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History And The Incarnation Of Christ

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Chapter Summary

Speaking of ‘eternal gospel’, Origen neither presumes any repetition of the corporeal passion of Christ, nor does he imply that the gospel preached by Jesus is in any sense incomplete. Jerome was wrong in ascribing to Origen assertions such as that ‘the Gospel’ is regarded ‘as not possessing completeness’ since it ‘was preached in a world and an aeon that are destined to pass away’. Analysis of the Incarnation with respect to history shows that Origen considers movement in time as always directed not merely forward, but forward with a final purpose to be fulfilled, since this was promised and staged in real history. Normally, the realization of prophecies constitutes an intervention of God into the world. The notable character of these divine acts is that they stand in dialectical relation to creaturely free action and take place at certain moments of history, which are known solely to God.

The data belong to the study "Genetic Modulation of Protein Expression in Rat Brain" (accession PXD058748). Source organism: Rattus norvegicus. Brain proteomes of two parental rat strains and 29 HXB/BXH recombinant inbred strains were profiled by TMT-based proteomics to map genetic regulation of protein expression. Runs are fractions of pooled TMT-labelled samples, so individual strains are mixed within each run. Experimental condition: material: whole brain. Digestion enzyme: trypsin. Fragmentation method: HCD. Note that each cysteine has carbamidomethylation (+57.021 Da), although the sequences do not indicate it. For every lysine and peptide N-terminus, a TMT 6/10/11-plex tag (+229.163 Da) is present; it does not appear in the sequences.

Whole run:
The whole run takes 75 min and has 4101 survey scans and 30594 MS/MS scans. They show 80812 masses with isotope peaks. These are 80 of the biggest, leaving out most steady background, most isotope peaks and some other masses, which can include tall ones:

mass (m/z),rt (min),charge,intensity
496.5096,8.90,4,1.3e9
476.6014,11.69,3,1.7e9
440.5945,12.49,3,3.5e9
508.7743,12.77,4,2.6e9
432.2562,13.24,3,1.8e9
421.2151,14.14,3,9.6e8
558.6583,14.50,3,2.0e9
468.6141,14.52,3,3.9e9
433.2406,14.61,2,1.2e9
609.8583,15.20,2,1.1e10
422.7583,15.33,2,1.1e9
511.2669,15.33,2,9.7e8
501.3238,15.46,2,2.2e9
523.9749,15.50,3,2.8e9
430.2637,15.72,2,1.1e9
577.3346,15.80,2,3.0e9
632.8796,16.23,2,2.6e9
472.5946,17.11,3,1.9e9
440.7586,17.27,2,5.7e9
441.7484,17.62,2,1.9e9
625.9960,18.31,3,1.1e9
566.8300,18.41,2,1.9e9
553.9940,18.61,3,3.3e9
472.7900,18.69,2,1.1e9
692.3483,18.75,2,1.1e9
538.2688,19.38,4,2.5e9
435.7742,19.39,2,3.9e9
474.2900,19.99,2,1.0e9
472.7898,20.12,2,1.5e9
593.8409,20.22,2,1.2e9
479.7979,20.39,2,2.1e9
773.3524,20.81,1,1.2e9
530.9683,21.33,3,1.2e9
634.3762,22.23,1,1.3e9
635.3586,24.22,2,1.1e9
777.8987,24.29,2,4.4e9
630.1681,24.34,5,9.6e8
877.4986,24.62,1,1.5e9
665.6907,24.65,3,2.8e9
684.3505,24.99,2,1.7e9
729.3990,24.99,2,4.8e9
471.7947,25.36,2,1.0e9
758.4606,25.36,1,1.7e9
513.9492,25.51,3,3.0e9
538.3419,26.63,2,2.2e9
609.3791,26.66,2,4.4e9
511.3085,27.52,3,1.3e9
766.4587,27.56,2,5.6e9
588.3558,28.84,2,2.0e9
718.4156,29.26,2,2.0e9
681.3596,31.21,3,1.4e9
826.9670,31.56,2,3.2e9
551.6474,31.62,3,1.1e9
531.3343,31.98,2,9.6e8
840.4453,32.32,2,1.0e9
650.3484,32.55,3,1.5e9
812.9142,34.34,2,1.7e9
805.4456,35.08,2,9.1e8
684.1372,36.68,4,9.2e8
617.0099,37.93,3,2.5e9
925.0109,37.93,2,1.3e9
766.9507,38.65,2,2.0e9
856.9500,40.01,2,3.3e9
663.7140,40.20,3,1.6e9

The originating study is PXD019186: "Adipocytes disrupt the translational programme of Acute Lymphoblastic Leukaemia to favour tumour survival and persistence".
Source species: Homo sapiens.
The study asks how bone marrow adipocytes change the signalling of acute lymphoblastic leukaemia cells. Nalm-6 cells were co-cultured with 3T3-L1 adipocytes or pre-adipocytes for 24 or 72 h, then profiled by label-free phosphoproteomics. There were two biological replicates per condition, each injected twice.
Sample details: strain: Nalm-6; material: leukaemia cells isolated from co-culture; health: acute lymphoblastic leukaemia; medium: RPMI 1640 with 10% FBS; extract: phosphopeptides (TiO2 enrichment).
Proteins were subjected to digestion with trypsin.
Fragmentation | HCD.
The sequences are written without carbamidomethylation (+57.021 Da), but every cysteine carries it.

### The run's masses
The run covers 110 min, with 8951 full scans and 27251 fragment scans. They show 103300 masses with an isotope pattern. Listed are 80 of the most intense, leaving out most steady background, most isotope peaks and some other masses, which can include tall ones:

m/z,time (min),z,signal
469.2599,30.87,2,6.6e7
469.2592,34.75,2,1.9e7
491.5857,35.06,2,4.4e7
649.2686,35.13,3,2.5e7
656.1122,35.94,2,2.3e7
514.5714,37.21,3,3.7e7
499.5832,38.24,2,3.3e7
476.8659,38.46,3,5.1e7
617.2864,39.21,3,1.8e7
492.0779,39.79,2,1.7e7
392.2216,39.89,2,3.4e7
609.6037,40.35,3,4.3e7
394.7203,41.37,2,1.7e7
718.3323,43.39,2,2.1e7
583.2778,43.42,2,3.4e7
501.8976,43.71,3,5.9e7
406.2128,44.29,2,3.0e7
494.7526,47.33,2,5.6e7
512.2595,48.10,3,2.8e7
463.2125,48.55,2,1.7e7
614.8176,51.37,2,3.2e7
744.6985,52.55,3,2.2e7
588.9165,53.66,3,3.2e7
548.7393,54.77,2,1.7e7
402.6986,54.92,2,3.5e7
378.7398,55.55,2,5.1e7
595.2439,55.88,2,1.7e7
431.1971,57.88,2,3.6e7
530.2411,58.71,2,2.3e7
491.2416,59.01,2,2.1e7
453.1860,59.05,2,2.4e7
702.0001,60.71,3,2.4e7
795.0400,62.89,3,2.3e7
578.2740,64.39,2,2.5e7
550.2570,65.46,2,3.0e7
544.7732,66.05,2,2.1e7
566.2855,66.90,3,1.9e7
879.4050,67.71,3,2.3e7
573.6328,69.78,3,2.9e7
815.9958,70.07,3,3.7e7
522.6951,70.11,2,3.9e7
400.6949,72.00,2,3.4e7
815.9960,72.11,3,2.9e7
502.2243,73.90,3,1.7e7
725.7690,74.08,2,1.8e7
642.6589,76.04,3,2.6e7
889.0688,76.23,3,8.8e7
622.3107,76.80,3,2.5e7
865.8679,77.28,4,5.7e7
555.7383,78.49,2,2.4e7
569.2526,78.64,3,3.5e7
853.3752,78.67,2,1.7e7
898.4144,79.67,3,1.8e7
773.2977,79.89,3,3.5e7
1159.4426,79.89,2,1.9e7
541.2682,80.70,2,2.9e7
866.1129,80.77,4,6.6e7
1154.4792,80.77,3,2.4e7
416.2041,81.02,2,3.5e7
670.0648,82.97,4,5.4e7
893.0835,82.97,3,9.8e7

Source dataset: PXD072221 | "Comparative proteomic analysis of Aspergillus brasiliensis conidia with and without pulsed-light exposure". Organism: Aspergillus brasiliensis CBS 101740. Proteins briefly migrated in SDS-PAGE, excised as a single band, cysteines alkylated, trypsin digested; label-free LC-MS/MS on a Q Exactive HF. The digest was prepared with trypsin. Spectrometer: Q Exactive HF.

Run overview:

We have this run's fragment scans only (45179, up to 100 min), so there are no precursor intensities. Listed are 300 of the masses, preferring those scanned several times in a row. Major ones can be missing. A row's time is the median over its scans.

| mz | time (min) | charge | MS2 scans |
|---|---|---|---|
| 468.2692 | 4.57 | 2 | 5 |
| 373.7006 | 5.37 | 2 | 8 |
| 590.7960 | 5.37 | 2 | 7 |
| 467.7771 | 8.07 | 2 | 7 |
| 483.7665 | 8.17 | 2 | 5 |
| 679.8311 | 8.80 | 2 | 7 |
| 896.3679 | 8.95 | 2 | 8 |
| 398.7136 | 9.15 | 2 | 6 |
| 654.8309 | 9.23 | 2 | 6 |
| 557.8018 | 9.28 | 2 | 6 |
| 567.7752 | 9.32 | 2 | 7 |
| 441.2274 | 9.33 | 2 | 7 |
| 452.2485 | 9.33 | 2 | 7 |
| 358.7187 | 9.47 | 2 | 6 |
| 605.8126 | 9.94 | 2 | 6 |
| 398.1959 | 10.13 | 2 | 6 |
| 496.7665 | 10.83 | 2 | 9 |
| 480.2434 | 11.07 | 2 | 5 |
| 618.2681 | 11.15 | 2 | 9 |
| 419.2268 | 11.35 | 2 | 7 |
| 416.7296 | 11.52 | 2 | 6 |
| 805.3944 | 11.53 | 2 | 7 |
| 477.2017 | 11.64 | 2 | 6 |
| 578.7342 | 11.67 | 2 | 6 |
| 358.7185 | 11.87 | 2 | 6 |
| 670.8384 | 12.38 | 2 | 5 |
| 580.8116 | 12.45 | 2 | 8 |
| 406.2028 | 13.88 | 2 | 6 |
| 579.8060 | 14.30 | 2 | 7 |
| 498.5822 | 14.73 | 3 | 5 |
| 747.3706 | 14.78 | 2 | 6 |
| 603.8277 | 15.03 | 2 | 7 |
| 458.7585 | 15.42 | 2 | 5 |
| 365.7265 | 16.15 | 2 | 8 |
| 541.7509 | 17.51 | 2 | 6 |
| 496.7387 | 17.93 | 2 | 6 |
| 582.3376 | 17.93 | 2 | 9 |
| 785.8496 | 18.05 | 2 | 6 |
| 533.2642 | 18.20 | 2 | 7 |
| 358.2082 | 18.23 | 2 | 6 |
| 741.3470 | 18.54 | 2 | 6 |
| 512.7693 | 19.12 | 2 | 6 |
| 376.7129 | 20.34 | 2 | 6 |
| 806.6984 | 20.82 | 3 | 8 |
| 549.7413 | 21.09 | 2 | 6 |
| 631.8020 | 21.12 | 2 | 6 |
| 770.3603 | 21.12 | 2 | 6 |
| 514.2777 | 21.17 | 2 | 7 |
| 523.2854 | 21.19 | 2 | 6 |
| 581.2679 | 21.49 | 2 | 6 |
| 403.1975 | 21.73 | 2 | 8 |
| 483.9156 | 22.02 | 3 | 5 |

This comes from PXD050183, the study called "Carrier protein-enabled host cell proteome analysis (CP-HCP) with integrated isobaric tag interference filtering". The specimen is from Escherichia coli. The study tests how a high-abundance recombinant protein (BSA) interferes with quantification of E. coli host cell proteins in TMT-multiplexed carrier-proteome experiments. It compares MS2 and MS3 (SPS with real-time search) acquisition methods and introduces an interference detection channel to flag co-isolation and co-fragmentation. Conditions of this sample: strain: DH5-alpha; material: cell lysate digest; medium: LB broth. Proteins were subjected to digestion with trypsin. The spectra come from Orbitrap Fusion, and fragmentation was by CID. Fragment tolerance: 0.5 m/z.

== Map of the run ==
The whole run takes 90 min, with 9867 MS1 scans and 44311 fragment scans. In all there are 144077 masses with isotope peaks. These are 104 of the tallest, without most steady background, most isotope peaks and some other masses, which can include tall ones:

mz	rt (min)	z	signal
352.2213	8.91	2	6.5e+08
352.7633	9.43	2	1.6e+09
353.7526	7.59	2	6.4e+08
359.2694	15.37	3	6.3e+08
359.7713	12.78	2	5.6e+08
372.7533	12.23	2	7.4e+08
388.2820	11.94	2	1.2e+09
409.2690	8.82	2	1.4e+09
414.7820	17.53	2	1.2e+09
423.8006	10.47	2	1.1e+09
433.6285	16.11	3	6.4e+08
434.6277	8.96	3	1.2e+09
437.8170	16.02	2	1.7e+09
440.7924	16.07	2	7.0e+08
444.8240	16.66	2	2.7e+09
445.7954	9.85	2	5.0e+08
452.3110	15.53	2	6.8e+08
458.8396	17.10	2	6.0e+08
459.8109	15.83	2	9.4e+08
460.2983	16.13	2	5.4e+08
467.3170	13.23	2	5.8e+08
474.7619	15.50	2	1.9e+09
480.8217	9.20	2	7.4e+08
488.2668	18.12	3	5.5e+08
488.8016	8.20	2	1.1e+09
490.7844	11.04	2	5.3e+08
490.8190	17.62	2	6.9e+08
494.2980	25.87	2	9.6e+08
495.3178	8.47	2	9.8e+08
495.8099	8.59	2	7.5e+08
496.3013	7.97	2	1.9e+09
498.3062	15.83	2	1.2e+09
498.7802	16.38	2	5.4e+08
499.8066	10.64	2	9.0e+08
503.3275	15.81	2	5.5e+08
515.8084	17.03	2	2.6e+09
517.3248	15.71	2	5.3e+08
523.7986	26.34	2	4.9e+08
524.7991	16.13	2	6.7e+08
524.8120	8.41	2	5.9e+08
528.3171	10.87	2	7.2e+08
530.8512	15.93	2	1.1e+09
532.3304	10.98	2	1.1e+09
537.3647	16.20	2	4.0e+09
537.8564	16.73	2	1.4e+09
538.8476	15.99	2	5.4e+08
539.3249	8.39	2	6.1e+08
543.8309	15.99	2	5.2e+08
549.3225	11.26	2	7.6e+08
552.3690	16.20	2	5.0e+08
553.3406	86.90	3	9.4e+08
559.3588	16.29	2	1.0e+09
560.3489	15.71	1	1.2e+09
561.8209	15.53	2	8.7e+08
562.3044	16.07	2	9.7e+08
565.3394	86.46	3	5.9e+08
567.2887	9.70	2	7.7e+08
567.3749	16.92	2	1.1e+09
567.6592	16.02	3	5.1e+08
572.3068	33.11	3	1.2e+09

Keywords: aeon; Christ; divine acts; eternal gospel; Incarnation; Jerome; Origen; prophecies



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